Honor Roll

Timothy J. Ruopp

San Diego officers Kimberly Sue Tonahill, 24, and Timothy J. Ruopp, 31, were shot and killed on Friday, Sept. 14, 1984, while issuing a citation to a man in Balboa Park. Tonahill became the first woman to die in the line of duty in the history of the Department.

At approximately 11 p.m., Ruopp observed a vehicle parked near Balboa Park. There were four people in the car, two men and two young women; identified as Joselito Cinco, 25; Victor Casillas, 23; Gina Hensel, 16; and Dana Andreasen, 15.

The four had met at a nearby convenience store and drove to a house in East San Diego where Cinco went in alone with a black pouch. They then bought whisky and 7-Up from a liquor store and went to Balboa Park. Cinco gave the two girls “crystal” Methedrine from the black pouch. Andreasen’s nose began to bleed from “snorting” the drug and Cinco accompanied her to a bathroom nearby where he told her (after she expressed some fear of gang members) that he was carrying a gun for protection.

Ruopp, who was an ordained minister and very polite, asked the two girls how old they were, and when he learned they were underage, asked the two older men, “Isn’t it a little late for these young ladies to be out this evening? Cinco apologized and offered to drive the girls home, but Ruopp refused since it was apparent that Cinco had been drinking. At this point Ruopp removed the two underage girls from the vehicle and seated them in his police car.

Tonahill, a rookie, arrived on the scene in her patrol car to assist Ruopp, a 2-½ year veteran. He asked her to pat-down Cinco and search his car as he began writing out a misdemeanor citation against Cinco and Casillas for contributing to the delinquency of a minor. During the pat-down (but before the search neared his weapon) the 5-foot 7-inch 140-pound Cinco suddenly pushed Tonahill away, pulled a handgun, and, from a crouch position, fired at her at point-blank range. His first shot hit her between the gap of her bulletproof vest underneath her armpit. He continued pumping bullets into her as she slumped to the ground.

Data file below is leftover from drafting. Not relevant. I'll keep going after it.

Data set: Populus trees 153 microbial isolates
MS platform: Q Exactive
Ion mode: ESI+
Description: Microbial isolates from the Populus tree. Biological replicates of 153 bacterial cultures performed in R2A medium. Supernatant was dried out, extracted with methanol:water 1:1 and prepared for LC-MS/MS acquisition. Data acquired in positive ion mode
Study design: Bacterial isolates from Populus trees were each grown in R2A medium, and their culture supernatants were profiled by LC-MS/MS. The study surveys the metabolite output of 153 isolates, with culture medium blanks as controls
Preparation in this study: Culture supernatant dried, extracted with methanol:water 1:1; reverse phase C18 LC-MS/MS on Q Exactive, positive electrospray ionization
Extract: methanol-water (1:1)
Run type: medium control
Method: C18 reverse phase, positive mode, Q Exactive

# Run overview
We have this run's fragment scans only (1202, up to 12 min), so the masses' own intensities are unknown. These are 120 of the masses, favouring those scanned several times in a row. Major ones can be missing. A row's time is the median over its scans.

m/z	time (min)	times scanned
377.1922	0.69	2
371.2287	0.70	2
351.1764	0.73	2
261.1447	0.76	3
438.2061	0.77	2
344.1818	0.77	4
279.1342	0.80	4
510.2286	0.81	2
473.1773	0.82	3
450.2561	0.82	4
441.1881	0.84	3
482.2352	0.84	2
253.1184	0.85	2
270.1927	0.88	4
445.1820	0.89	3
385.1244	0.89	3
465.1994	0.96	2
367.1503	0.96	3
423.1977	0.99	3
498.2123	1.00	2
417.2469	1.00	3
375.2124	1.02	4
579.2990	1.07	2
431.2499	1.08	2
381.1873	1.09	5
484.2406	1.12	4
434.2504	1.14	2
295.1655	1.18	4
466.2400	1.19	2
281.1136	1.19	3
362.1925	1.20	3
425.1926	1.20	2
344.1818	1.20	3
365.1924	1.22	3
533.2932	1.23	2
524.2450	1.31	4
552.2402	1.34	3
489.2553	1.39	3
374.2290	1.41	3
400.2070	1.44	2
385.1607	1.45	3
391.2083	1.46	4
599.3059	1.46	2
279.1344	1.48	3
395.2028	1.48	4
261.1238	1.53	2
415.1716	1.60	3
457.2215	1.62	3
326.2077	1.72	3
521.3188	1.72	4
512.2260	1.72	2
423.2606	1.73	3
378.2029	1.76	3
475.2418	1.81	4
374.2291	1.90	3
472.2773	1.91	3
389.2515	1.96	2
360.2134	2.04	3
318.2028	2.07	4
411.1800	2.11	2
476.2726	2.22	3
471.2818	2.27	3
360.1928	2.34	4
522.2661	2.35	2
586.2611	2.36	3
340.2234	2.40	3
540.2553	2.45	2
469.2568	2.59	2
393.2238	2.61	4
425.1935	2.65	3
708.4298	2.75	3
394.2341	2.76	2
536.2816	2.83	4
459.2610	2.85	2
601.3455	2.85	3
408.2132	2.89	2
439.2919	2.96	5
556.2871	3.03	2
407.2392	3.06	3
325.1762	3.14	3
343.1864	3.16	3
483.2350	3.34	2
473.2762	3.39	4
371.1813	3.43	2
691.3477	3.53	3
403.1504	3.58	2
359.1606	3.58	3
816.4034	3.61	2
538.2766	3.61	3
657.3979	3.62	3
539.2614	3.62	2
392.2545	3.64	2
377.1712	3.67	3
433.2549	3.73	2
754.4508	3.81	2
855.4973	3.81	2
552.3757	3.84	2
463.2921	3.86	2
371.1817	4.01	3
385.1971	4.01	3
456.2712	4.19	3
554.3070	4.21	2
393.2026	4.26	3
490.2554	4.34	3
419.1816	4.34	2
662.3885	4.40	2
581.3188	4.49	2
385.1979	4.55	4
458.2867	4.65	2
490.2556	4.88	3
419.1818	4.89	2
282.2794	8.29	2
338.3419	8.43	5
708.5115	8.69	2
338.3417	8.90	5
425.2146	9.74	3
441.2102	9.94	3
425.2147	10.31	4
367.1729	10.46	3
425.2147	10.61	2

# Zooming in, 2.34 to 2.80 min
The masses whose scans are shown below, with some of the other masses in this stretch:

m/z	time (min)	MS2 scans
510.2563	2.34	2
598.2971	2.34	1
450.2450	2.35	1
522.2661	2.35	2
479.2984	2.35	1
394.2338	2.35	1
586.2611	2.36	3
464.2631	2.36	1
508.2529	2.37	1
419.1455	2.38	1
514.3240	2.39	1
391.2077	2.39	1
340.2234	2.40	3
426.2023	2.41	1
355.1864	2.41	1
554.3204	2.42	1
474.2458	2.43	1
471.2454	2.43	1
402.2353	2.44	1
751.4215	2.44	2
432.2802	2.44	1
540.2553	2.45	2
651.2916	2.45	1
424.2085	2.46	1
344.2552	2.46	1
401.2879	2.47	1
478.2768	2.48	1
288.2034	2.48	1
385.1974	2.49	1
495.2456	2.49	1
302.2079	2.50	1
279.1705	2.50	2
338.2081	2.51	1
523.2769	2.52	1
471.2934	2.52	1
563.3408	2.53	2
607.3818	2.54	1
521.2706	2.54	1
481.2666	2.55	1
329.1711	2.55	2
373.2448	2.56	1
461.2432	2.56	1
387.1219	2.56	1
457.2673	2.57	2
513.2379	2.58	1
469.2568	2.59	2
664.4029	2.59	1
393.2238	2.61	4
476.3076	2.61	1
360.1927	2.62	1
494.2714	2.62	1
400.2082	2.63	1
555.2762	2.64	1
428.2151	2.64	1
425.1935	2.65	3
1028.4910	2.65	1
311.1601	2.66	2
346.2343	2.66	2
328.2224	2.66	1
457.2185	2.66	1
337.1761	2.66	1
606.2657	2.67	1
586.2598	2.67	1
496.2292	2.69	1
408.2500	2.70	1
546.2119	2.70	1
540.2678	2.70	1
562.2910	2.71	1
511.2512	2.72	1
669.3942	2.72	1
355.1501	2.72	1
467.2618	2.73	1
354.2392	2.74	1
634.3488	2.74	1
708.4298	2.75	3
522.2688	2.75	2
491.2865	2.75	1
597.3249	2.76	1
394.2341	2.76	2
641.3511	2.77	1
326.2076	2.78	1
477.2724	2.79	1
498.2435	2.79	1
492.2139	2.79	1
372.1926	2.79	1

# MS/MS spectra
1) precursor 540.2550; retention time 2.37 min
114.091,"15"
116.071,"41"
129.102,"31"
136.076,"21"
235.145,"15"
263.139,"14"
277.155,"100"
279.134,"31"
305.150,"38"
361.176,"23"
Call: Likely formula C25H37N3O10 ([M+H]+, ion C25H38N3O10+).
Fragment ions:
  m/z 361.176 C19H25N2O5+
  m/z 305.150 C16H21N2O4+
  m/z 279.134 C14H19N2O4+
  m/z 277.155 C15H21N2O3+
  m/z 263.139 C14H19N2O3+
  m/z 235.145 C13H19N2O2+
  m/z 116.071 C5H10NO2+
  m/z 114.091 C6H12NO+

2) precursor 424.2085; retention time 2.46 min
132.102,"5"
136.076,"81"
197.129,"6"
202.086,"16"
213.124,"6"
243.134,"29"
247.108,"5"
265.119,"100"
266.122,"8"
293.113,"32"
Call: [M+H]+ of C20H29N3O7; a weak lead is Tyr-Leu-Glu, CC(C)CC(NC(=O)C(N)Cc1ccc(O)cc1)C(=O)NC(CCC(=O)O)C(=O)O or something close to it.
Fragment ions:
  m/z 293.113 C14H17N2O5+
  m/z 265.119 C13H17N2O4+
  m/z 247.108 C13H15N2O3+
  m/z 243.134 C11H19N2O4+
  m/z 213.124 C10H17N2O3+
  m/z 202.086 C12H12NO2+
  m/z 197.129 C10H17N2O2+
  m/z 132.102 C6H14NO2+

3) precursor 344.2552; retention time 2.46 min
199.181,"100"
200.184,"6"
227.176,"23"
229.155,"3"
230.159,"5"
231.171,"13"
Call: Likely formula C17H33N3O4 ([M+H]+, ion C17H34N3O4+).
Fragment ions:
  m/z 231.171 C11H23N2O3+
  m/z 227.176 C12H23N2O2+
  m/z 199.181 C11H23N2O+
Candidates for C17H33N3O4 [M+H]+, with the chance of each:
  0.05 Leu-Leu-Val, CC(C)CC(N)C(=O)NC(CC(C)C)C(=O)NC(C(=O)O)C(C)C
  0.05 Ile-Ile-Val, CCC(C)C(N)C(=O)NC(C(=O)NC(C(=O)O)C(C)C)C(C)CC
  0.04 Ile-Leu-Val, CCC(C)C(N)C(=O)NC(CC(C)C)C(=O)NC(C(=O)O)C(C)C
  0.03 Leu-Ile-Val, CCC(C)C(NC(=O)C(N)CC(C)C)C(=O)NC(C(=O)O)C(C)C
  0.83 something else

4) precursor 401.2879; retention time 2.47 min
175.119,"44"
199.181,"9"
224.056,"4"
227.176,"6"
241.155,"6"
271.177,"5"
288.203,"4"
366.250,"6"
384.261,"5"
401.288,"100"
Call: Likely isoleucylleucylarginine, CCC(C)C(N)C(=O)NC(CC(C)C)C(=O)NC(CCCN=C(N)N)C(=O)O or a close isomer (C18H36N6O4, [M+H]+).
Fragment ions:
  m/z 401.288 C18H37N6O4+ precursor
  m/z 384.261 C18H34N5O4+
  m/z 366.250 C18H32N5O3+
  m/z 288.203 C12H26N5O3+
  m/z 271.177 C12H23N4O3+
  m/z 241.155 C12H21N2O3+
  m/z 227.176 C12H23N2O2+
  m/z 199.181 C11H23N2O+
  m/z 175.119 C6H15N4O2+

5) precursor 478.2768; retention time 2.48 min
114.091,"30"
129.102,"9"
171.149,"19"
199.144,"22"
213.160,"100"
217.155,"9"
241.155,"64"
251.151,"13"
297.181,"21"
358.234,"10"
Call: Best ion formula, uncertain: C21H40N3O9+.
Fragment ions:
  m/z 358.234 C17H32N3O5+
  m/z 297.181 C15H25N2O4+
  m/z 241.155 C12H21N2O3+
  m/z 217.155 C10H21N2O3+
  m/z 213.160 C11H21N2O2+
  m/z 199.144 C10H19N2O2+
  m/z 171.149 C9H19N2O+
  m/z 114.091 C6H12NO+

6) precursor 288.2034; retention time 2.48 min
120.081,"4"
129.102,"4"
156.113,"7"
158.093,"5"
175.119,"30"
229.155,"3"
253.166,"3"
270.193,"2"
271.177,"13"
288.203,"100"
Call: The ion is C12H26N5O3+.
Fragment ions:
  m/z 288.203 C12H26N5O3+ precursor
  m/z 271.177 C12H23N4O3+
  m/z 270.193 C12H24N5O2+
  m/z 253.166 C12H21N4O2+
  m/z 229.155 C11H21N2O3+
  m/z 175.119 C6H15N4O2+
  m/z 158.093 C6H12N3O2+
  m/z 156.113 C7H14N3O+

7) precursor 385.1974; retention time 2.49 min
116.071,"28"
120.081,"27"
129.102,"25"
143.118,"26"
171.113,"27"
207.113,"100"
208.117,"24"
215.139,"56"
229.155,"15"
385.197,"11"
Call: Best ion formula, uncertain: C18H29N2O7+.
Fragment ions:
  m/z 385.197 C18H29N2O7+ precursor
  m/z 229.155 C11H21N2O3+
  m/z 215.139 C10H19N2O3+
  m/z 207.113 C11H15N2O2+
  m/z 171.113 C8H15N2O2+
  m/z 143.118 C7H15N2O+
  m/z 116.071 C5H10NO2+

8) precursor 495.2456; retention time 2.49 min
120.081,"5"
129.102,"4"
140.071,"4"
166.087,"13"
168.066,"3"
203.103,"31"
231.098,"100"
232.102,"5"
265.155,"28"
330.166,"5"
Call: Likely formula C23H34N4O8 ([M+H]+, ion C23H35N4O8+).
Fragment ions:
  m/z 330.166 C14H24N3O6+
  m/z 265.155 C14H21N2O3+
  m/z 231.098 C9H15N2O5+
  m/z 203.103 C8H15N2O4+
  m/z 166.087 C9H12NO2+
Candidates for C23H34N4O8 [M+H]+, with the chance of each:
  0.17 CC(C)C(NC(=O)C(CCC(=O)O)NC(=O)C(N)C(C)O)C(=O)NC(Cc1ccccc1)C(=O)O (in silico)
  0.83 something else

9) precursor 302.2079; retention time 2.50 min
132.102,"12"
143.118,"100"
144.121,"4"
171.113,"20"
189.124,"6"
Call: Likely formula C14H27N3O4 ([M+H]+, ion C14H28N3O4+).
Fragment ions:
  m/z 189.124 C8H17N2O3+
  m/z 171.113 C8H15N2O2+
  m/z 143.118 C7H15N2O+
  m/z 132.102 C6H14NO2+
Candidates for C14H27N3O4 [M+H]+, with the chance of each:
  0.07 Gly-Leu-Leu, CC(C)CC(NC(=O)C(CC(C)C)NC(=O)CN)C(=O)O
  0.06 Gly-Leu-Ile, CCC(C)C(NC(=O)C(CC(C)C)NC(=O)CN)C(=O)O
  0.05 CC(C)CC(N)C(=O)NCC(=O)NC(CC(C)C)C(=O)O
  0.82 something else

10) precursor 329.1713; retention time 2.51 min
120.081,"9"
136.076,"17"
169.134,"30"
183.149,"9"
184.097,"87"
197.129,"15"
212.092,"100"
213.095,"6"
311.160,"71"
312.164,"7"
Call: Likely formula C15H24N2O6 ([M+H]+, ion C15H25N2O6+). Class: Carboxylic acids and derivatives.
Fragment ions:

A Department representative reported that Tonahill and Ruopp had followed correct procedures but did not know that Cinco was wanted on several arrest warrants and had vowed that he would not return to jail even if he had to kill a cop. They obviously did not expect someone being issued a misdemeanor citation to try and kill them.

After Tonahill fell to the ground without being able to draw her weapon, Cinco turned his attention to Ruopp who was standing by his patrol car and opened fire on him before he could unholster his weapon. Ruopp was shot in the head and fell. According to witnesses at the scene, Cinco then walked over to each of the two officers and fired additional shots execution style into their bodies.

Cinco then went to the patrol car, opened the back door, and told the two frightened girls, “Let’s go.” The two girls got out of the vehicle but fled rather than join Cinco. They ran to a nearby park bench and joined a couple that was hiding behind the bench.

At this point a third San Diego officer, Gary E. Mitrovich, 26, a 4-year veteran, arrived on the scene. He heard the two officers on the radio describe the situation, as it existed before the shooting began, and decided to drive to that location. From a block away he heard gunshots and at the scene he saw two parked police vehicles but was unable to see Ruopp or Tonahill.

As he stepped from his car he saw two men in the nearby darkness. He told both to freeze, and Casillas raised his hands and said he did not have a gun. Cinco was crouching behind a car and immediately began firing at Mitrovich who returned fire. He was struck by a bullet in the left shoulder and fell to the ground. Casillas and Cinco fled the scene in different directions.